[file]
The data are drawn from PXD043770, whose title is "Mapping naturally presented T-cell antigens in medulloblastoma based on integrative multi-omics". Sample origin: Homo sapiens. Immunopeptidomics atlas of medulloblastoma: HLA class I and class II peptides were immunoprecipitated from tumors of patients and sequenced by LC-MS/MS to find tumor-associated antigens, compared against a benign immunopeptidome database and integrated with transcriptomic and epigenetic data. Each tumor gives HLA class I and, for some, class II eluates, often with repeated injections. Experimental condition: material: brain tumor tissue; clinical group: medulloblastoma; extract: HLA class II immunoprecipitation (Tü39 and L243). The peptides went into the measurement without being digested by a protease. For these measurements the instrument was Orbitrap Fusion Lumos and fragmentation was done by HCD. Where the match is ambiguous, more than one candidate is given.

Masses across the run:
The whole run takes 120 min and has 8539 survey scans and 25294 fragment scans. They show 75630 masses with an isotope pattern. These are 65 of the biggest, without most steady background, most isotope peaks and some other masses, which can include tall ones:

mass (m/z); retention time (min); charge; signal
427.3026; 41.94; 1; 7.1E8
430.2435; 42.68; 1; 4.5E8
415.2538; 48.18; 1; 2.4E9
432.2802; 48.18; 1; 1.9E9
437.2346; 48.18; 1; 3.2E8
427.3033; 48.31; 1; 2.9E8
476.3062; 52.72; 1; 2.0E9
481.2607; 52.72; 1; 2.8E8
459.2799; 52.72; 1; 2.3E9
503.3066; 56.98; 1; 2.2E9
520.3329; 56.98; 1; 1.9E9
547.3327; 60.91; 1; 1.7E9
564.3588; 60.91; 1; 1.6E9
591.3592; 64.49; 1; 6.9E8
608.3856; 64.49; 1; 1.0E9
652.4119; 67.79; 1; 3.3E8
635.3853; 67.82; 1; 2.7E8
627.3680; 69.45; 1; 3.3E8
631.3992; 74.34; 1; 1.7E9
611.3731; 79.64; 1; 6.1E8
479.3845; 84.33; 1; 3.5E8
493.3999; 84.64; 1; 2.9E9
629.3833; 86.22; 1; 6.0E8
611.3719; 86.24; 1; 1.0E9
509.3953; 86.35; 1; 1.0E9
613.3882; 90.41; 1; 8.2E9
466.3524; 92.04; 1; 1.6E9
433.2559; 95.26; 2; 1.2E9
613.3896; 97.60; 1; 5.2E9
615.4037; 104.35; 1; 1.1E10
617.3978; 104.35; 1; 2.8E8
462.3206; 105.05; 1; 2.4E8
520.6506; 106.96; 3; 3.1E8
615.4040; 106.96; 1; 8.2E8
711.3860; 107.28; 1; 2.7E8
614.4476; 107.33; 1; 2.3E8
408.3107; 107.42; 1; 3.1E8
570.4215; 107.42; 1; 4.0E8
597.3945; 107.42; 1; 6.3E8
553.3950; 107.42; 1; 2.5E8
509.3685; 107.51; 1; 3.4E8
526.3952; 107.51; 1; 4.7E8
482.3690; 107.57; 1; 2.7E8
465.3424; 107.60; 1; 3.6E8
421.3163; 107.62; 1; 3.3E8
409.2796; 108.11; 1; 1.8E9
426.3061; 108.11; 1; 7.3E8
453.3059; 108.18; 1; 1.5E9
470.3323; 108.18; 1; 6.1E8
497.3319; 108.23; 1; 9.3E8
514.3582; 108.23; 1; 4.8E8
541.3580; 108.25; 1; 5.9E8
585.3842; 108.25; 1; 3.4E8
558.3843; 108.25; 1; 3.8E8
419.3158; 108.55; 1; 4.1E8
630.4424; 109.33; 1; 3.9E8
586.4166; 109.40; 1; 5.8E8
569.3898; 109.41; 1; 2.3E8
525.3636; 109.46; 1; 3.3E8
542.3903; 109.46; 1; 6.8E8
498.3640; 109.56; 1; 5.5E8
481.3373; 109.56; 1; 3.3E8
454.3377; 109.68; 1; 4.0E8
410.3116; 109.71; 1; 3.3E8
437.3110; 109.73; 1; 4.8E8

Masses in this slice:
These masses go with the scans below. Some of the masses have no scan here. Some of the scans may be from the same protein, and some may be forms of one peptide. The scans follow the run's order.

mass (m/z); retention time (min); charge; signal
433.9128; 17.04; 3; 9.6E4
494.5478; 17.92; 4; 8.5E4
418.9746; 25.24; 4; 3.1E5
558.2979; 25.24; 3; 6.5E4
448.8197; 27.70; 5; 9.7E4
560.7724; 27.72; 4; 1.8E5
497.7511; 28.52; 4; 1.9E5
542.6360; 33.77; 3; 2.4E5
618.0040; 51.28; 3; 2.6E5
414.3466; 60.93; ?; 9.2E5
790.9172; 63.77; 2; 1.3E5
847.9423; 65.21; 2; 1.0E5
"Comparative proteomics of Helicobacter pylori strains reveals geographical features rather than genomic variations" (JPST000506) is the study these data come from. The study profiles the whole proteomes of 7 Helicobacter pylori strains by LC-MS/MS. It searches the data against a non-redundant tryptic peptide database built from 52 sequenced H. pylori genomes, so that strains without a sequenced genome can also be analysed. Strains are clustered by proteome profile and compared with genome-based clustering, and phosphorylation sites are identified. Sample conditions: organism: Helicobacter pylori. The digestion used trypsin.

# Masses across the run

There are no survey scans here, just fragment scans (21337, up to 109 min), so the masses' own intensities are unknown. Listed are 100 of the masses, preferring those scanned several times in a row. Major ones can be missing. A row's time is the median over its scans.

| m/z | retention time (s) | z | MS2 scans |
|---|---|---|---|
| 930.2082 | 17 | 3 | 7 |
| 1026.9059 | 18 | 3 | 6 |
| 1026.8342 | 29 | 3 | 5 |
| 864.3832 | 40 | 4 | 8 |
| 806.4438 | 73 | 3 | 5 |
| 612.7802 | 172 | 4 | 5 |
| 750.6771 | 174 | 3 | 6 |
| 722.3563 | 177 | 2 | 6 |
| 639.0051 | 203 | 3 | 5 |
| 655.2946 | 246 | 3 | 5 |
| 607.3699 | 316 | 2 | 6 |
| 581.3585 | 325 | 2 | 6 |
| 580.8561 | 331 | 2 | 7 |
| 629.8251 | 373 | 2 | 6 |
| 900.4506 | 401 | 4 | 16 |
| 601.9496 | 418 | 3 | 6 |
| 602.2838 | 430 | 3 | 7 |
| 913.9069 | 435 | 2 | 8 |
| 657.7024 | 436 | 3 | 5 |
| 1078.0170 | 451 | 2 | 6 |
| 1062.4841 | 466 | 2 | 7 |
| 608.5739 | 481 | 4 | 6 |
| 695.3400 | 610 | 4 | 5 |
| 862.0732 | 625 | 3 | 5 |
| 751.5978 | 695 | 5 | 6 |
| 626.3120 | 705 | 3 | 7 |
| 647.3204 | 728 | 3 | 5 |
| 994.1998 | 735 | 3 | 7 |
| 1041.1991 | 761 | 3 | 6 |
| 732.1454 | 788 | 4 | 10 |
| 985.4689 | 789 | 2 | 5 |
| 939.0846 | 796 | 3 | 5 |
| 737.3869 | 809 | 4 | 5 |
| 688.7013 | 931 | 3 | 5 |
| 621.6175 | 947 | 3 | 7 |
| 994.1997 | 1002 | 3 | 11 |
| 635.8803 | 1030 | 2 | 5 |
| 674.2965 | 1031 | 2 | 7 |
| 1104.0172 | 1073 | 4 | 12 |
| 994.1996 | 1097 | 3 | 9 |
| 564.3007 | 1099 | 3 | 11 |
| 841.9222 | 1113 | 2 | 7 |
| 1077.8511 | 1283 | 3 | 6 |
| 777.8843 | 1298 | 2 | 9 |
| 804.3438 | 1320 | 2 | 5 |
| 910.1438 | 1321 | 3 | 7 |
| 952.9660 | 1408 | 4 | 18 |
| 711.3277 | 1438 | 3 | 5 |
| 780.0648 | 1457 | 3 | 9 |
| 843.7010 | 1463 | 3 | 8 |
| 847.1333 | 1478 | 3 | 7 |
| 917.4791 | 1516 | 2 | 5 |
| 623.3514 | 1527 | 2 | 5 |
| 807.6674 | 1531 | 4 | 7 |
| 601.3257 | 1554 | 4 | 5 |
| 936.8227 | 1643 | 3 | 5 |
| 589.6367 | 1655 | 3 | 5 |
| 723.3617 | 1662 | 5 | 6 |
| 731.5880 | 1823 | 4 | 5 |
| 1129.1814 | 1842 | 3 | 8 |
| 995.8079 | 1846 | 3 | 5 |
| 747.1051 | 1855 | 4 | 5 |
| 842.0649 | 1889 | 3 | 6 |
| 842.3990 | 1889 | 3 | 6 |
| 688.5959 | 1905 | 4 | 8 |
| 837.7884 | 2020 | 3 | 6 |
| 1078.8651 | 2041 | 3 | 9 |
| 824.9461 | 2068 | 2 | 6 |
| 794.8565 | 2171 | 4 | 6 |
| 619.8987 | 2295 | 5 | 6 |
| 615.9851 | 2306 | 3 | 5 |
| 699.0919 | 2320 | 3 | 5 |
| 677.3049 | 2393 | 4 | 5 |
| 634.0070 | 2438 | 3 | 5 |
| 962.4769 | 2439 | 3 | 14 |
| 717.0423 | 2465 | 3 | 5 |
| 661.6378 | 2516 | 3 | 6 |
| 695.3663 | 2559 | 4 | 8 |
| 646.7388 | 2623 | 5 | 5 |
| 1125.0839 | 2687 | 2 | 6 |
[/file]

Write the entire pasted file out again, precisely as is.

The data are drawn from PXD043770, whose title is "Mapping naturally presented T-cell antigens in medulloblastoma based on integrative multi-omics". Sample origin: Homo sapiens. Immunopeptidomics atlas of medulloblastoma: HLA class I and class II peptides were immunoprecipitated from tumors of patients and sequenced by LC-MS/MS to find tumor-associated antigens, compared against a benign immunopeptidome database and integrated with transcriptomic and epigenetic data. Each tumor gives HLA class I and, for some, class II eluates, often with repeated injections. Experimental condition: material: brain tumor tissue; clinical group: medulloblastoma; extract: HLA class II immunoprecipitation (Tü39 and L243). The peptides went into the measurement without being digested by a protease. For these measurements the instrument was Orbitrap Fusion Lumos and fragmentation was done by HCD. Where the match is ambiguous, more than one candidate is given.

Masses across the run:
The whole run takes 120 min and has 8539 survey scans and 25294 fragment scans. They show 75630 masses with an isotope pattern. These are 65 of the biggest, without most steady background, most isotope peaks and some other masses, which can include tall ones:

mass (m/z); retention time (min); charge; signal
427.3026; 41.94; 1; 7.1E8
430.2435; 42.68; 1; 4.5E8
415.2538; 48.18; 1; 2.4E9
432.2802; 48.18; 1; 1.9E9
437.2346; 48.18; 1; 3.2E8
427.3033; 48.31; 1; 2.9E8
476.3062; 52.72; 1; 2.0E9
481.2607; 52.72; 1; 2.8E8
459.2799; 52.72; 1; 2.3E9
503.3066; 56.98; 1; 2.2E9
520.3329; 56.98; 1; 1.9E9
547.3327; 60.91; 1; 1.7E9
564.3588; 60.91; 1; 1.6E9
591.3592; 64.49; 1; 6.9E8
608.3856; 64.49; 1; 1.0E9
652.4119; 67.79; 1; 3.3E8
635.3853; 67.82; 1; 2.7E8
627.3680; 69.45; 1; 3.3E8
631.3992; 74.34; 1; 1.7E9
611.3731; 79.64; 1; 6.1E8
479.3845; 84.33; 1; 3.5E8
493.3999; 84.64; 1; 2.9E9
629.3833; 86.22; 1; 6.0E8
611.3719; 86.24; 1; 1.0E9
509.3953; 86.35; 1; 1.0E9
613.3882; 90.41; 1; 8.2E9
466.3524; 92.04; 1; 1.6E9
433.2559; 95.26; 2; 1.2E9
613.3896; 97.60; 1; 5.2E9
615.4037; 104.35; 1; 1.1E10
617.3978; 104.35; 1; 2.8E8
462.3206; 105.05; 1; 2.4E8
520.6506; 106.96; 3; 3.1E8
615.4040; 106.96; 1; 8.2E8
711.3860; 107.28; 1; 2.7E8
614.4476; 107.33; 1; 2.3E8
408.3107; 107.42; 1; 3.1E8
570.4215; 107.42; 1; 4.0E8
597.3945; 107.42; 1; 6.3E8
553.3950; 107.42; 1; 2.5E8
509.3685; 107.51; 1; 3.4E8
526.3952; 107.51; 1; 4.7E8
482.3690; 107.57; 1; 2.7E8
465.3424; 107.60; 1; 3.6E8
421.3163; 107.62; 1; 3.3E8
409.2796; 108.11; 1; 1.8E9
426.3061; 108.11; 1; 7.3E8
453.3059; 108.18; 1; 1.5E9
470.3323; 108.18; 1; 6.1E8
497.3319; 108.23; 1; 9.3E8
514.3582; 108.23; 1; 4.8E8
541.3580; 108.25; 1; 5.9E8
585.3842; 108.25; 1; 3.4E8
558.3843; 108.25; 1; 3.8E8
419.3158; 108.55; 1; 4.1E8
630.4424; 109.33; 1; 3.9E8
586.4166; 109.40; 1; 5.8E8
569.3898; 109.41; 1; 2.3E8
525.3636; 109.46; 1; 3.3E8
542.3903; 109.46; 1; 6.8E8
498.3640; 109.56; 1; 5.5E8
481.3373; 109.56; 1; 3.3E8
454.3377; 109.68; 1; 4.0E8
410.3116; 109.71; 1; 3.3E8
437.3110; 109.73; 1; 4.8E8

Masses in this slice:
These masses go with the scans below. Some of the masses have no scan here. Some of the scans may be from the same protein, and some may be forms of one peptide. The scans follow the run's order.

mass (m/z); retention time (min); charge; signal
433.9128; 17.04; 3; 9.6E4
494.5478; 17.92; 4; 8.5E4
418.9746; 25.24; 4; 3.1E5
558.2979; 25.24; 3; 6.5E4
448.8197; 27.70; 5; 9.7E4
560.7724; 27.72; 4; 1.8E5
497.7511; 28.52; 4; 1.9E5
542.6360; 33.77; 3; 2.4E5
618.0040; 51.28; 3; 2.6E5
414.3466; 60.93; ?; 9.2E5
790.9172; 63.77; 2; 1.3E5
847.9423; 65.21; 2; 1.0E5
"Comparative proteomics of Helicobacter pylori strains reveals geographical features rather than genomic variations" (JPST000506) is the study these data come from. The study profiles the whole proteomes of 7 Helicobacter pylori strains by LC-MS/MS. It searches the data against a non-redundant tryptic peptide database built from 52 sequenced H. pylori genomes, so that strains without a sequenced genome can also be analysed. Strains are clustered by proteome profile and compared with genome-based clustering, and phosphorylation sites are identified. Sample conditions: organism: Helicobacter pylori. The digestion used trypsin.

# Masses across the run

There are no survey scans here, just fragment scans (21337, up to 109 min), so the masses' own intensities are unknown. Listed are 100 of the masses, preferring those scanned several times in a row. Major ones can be missing. A row's time is the median over its scans.

| m/z | retention time (s) | z | MS2 scans |
|---|---|---|---|
| 930.2082 | 17 | 3 | 7 |
| 1026.9059 | 18 | 3 | 6 |
| 1026.8342 | 29 | 3 | 5 |
| 864.3832 | 40 | 4 | 8 |
| 806.4438 | 73 | 3 | 5 |
| 612.7802 | 172 | 4 | 5 |
| 750.6771 | 174 | 3 | 6 |
| 722.3563 | 177 | 2 | 6 |
| 639.0051 | 203 | 3 | 5 |
| 655.2946 | 246 | 3 | 5 |
| 607.3699 | 316 | 2 | 6 |
| 581.3585 | 325 | 2 | 6 |
| 580.8561 | 331 | 2 | 7 |
| 629.8251 | 373 | 2 | 6 |
| 900.4506 | 401 | 4 | 16 |
| 601.9496 | 418 | 3 | 6 |
| 602.2838 | 430 | 3 | 7 |
| 913.9069 | 435 | 2 | 8 |
| 657.7024 | 436 | 3 | 5 |
| 1078.0170 | 451 | 2 | 6 |
| 1062.4841 | 466 | 2 | 7 |
| 608.5739 | 481 | 4 | 6 |
| 695.3400 | 610 | 4 | 5 |
| 862.0732 | 625 | 3 | 5 |
| 751.5978 | 695 | 5 | 6 |
| 626.3120 | 705 | 3 | 7 |
| 647.3204 | 728 | 3 | 5 |
| 994.1998 | 735 | 3 | 7 |
| 1041.1991 | 761 | 3 | 6 |
| 732.1454 | 788 | 4 | 10 |
| 985.4689 | 789 | 2 | 5 |
| 939.0846 | 796 | 3 | 5 |
| 737.3869 | 809 | 4 | 5 |
| 688.7013 | 931 | 3 | 5 |
| 621.6175 | 947 | 3 | 7 |
| 994.1997 | 1002 | 3 | 11 |
| 635.8803 | 1030 | 2 | 5 |
| 674.2965 | 1031 | 2 | 7 |
| 1104.0172 | 1073 | 4 | 12 |
| 994.1996 | 1097 | 3 | 9 |
| 564.3007 | 1099 | 3 | 11 |
| 841.9222 | 1113 | 2 | 7 |
| 1077.8511 | 1283 | 3 | 6 |
| 777.8843 | 1298 | 2 | 9 |
| 804.3438 | 1320 | 2 | 5 |
| 910.1438 | 1321 | 3 | 7 |
| 952.9660 | 1408 | 4 | 18 |
| 711.3277 | 1438 | 3 | 5 |
| 780.0648 | 1457 | 3 | 9 |
| 843.7010 | 1463 | 3 | 8 |
| 847.1333 | 1478 | 3 | 7 |
| 917.4791 | 1516 | 2 | 5 |
| 623.3514 | 1527 | 2 | 5 |
| 807.6674 | 1531 | 4 | 7 |
| 601.3257 | 1554 | 4 | 5 |
| 936.8227 | 1643 | 3 | 5 |
| 589.6367 | 1655 | 3 | 5 |
| 723.3617 | 1662 | 5 | 6 |
| 731.5880 | 1823 | 4 | 5 |
| 1129.1814 | 1842 | 3 | 8 |
| 995.8079 | 1846 | 3 | 5 |
| 747.1051 | 1855 | 4 | 5 |
| 842.0649 | 1889 | 3 | 6 |
| 842.3990 | 1889 | 3 | 6 |
| 688.5959 | 1905 | 4 | 8 |
| 837.7884 | 2020 | 3 | 6 |
| 1078.8651 | 2041 | 3 | 9 |
| 824.9461 | 2068 | 2 | 6 |
| 794.8565 | 2171 | 4 | 6 |
| 619.8987 | 2295 | 5 | 6 |
| 615.9851 | 2306 | 3 | 5 |
| 699.0919 | 2320 | 3 | 5 |
| 677.3049 | 2393 | 4 | 5 |
| 634.0070 | 2438 | 3 | 5 |
| 962.4769 | 2439 | 3 | 14 |
| 717.0423 | 2465 | 3 | 5 |
| 661.6378 | 2516 | 3 | 6 |
| 695.3663 | 2559 | 4 | 8 |
| 646.7388 | 2623 | 5 | 5 |
| 1125.0839 | 2687 | 2 | 6 |